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Bonus: A Cook’s Tour

Though it’s by no means a new book, given the famed travel writer’s recent passing, there’s never been a better time to pick up Anthony Bourdain’s travel memoir that depicts his journey around the globe in search of the world’s best meals. Fans of Bourdain know that he valued travel just as much as he did cooking, and he knew that no matter where we come from, we can always sit across the table from one another, share a meal, and learn a thing or two. A brilliant, humorous, and empathetic writer, Bourdain uses his search for the ultimate meal to turn the notion of “perfection” on its head, all while providing beautiful insight into countries and cultures all over the world.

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Layover Accelerators

Travel is about experiencing and appreciating the wonder of the moment — but when you’re stuck in Terminal C for five hours, that can be a little difficult. These engrossing and informative books will help you pass the time during those long layovers.

The Feather Thief

Kirk Wallace Johnson’s new true-crime thriller is the deep dive into the world of Victorian salmon fly-tying you didn’t know you needed. It opens with a narrative of Edwin Rist, a young musician who, in 2009, enters the British Museum of Natural History and escapes, taking hundreds of dead bird skins with him. From there, Johnson wonders what would compel someone to steal dead birds, a line of questioning that leads him to the bizarre world of modern hobbyists who recreate the elaborate salmon fly-ties of the Victorian era. In order to properly do so, they must use the feathers of rare and endangered birds, and depending on the level of their obsession, they could go to great lengths to obtain them…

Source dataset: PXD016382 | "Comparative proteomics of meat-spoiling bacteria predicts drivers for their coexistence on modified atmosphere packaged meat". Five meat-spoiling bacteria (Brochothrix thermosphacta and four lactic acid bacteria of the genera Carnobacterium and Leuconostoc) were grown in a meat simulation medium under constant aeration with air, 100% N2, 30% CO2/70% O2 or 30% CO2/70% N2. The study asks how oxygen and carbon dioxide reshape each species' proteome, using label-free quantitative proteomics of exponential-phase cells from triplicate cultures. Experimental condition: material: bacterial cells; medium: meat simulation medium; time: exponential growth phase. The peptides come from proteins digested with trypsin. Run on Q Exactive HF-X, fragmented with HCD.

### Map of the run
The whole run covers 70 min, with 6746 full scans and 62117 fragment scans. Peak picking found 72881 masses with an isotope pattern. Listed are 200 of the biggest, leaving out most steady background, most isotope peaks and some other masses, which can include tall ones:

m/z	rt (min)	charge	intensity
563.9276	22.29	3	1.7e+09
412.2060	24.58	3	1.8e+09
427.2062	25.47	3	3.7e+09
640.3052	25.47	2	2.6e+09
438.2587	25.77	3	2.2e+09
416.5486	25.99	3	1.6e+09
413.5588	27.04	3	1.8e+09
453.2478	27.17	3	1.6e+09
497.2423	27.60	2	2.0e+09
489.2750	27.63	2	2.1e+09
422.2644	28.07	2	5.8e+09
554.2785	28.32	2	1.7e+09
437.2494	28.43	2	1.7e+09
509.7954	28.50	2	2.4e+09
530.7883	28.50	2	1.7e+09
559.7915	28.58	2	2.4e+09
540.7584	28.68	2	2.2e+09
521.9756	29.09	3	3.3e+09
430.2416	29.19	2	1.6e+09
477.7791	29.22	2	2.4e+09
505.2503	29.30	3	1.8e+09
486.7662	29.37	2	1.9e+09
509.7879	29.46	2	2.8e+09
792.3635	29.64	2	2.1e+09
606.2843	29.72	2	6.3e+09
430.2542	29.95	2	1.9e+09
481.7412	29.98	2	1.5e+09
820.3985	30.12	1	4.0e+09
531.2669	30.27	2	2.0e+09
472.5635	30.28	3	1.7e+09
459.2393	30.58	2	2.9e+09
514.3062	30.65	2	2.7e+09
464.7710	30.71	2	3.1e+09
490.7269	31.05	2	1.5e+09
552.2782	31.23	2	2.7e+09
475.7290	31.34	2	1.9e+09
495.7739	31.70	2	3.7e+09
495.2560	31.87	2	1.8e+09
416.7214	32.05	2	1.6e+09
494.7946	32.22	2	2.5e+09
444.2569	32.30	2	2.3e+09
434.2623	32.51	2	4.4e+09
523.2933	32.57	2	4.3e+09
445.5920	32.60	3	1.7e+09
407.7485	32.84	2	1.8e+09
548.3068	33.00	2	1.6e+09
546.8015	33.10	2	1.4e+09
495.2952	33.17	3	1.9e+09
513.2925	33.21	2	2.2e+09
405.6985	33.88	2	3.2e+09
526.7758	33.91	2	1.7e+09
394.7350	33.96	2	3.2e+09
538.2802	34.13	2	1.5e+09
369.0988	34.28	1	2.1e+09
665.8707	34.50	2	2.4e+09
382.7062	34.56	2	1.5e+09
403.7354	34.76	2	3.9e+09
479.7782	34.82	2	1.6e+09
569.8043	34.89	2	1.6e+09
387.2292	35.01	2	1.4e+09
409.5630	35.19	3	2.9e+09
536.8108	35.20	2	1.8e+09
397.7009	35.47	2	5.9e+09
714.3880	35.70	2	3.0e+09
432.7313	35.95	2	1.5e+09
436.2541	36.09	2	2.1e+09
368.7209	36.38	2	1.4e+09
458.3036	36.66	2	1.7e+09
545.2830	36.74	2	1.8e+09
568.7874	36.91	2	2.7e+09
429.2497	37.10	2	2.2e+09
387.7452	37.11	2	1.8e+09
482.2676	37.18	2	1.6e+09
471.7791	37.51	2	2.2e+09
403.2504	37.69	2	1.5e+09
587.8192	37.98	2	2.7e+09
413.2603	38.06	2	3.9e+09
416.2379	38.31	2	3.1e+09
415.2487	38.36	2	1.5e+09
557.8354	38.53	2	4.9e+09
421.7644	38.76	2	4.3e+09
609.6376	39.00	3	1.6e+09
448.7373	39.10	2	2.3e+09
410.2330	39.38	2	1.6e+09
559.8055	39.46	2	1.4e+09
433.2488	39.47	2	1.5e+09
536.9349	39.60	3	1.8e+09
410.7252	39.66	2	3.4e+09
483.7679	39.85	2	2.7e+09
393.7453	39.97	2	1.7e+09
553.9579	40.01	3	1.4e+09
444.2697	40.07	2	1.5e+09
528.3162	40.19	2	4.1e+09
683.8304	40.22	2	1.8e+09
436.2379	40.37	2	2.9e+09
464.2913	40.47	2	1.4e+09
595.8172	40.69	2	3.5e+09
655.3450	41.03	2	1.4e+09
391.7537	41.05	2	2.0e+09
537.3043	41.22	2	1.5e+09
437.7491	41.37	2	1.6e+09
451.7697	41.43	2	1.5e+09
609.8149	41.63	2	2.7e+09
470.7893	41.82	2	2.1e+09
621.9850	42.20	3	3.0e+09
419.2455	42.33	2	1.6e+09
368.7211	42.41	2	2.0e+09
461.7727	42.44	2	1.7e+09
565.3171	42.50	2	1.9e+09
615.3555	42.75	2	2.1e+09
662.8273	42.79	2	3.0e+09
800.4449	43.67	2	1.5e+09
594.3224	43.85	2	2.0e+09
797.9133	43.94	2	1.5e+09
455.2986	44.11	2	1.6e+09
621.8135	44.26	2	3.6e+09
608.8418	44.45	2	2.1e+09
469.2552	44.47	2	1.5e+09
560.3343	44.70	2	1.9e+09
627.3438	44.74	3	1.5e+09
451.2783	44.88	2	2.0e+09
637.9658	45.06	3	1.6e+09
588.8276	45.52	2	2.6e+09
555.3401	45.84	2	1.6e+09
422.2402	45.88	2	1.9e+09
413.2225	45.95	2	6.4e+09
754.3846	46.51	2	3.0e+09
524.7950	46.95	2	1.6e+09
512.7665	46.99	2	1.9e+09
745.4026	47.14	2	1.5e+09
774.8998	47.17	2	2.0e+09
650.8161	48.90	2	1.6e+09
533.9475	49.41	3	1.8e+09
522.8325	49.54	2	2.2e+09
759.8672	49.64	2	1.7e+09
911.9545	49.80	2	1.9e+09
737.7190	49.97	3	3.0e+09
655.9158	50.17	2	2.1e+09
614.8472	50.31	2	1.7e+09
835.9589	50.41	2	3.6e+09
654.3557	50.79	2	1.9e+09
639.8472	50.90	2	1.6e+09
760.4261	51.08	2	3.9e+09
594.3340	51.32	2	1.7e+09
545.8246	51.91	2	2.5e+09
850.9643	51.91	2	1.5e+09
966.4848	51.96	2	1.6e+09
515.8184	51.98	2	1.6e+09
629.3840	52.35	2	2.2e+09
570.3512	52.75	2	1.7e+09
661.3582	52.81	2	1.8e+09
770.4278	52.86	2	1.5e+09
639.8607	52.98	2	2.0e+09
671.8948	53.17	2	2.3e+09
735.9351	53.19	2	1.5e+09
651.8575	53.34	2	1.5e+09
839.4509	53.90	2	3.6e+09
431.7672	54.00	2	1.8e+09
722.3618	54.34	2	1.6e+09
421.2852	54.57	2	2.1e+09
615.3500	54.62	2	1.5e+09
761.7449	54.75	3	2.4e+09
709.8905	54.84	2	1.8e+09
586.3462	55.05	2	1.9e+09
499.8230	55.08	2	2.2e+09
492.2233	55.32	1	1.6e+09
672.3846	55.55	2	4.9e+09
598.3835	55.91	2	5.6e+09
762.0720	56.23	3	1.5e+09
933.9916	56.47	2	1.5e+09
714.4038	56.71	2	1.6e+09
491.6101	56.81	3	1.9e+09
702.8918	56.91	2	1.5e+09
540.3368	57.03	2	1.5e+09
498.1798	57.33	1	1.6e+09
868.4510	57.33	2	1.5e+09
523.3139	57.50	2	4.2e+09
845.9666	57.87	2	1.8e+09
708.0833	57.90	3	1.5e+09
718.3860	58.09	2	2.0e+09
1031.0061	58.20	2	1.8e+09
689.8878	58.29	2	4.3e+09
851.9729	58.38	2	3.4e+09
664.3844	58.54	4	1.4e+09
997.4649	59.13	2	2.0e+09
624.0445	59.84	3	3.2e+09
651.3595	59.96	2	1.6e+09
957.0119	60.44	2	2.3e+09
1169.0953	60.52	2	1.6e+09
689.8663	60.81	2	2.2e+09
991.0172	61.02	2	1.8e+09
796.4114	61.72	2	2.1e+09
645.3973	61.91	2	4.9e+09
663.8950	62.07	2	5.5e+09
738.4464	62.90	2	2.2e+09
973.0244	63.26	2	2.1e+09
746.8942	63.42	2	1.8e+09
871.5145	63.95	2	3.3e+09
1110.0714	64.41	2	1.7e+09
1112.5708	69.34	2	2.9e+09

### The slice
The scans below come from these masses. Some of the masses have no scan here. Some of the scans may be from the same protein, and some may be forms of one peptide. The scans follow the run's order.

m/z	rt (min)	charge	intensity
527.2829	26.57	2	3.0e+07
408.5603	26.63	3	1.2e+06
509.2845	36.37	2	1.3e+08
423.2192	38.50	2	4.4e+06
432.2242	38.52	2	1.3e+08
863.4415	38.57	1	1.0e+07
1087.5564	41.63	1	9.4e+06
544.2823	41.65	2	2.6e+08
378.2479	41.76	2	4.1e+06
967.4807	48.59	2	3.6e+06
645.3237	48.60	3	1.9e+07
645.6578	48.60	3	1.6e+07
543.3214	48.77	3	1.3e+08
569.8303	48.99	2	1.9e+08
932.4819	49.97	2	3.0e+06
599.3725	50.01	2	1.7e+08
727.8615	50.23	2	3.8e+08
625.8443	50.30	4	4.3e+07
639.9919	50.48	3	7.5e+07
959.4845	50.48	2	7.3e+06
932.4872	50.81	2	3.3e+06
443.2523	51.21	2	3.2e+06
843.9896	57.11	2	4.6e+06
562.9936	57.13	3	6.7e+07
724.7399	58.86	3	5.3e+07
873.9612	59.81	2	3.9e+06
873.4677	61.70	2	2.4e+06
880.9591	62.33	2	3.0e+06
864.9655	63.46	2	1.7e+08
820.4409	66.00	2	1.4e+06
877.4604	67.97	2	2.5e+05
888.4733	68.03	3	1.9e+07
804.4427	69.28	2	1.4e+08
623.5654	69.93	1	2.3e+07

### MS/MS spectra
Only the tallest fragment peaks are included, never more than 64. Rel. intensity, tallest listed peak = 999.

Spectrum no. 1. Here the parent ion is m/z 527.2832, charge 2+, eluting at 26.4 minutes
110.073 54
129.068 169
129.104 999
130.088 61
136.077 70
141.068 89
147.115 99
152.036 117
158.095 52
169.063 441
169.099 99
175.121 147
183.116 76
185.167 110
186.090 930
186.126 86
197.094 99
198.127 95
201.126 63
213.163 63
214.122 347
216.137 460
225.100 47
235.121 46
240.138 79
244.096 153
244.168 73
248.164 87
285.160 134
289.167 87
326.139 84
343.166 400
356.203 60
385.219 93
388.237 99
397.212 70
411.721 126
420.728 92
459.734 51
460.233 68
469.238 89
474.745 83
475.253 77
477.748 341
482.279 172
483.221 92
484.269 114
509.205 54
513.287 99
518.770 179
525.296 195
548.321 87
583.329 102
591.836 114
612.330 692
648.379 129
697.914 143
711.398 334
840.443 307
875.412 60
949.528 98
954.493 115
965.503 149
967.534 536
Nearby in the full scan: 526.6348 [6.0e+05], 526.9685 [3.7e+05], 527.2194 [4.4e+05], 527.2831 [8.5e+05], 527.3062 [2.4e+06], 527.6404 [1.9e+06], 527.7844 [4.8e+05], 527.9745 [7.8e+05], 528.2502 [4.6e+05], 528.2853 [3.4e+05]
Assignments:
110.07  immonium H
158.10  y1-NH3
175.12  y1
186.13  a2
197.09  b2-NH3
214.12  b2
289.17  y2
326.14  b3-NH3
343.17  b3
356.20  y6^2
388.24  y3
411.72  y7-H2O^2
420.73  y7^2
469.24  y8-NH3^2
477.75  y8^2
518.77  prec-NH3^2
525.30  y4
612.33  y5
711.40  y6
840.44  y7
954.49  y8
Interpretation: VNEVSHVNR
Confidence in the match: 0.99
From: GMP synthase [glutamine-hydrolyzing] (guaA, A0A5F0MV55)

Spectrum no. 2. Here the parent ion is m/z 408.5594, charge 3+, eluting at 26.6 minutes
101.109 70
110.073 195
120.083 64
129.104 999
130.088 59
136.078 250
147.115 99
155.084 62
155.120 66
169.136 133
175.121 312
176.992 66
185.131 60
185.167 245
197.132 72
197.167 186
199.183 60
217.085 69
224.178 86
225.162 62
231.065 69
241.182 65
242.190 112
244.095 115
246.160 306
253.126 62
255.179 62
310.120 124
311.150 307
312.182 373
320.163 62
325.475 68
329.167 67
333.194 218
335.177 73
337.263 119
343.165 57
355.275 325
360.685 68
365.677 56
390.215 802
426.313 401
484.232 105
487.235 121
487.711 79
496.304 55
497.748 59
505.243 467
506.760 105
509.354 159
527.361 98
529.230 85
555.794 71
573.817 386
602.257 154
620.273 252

How To Change Your Mind

Part-science-journalism, part-travelogue, part-memoir, and part-historical-narrative, Michael Pollan’s new book is a sweeping and exciting exploration into a subject that was considered taboo for decades — psychedelic drugs. In “How To Change Your Mind,” Pollan sets out to learn about the research being conducted on how hallucinogens like LSD and psilocybin (the active ingredient in “magic mushrooms”) can be used to treat people with anxiety, depression, and addiction. But when he discovers the remarkable ways in which these substances are changing people’s lives and how we think about consciousness, he makes the journalistic decision to submit himself to their effects as well. What follows is a first-person exploration of the author’s own mind, a thrilling journey that promises to change the way you think about life, death, and the nature of being.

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The Promise of the Grand Canyon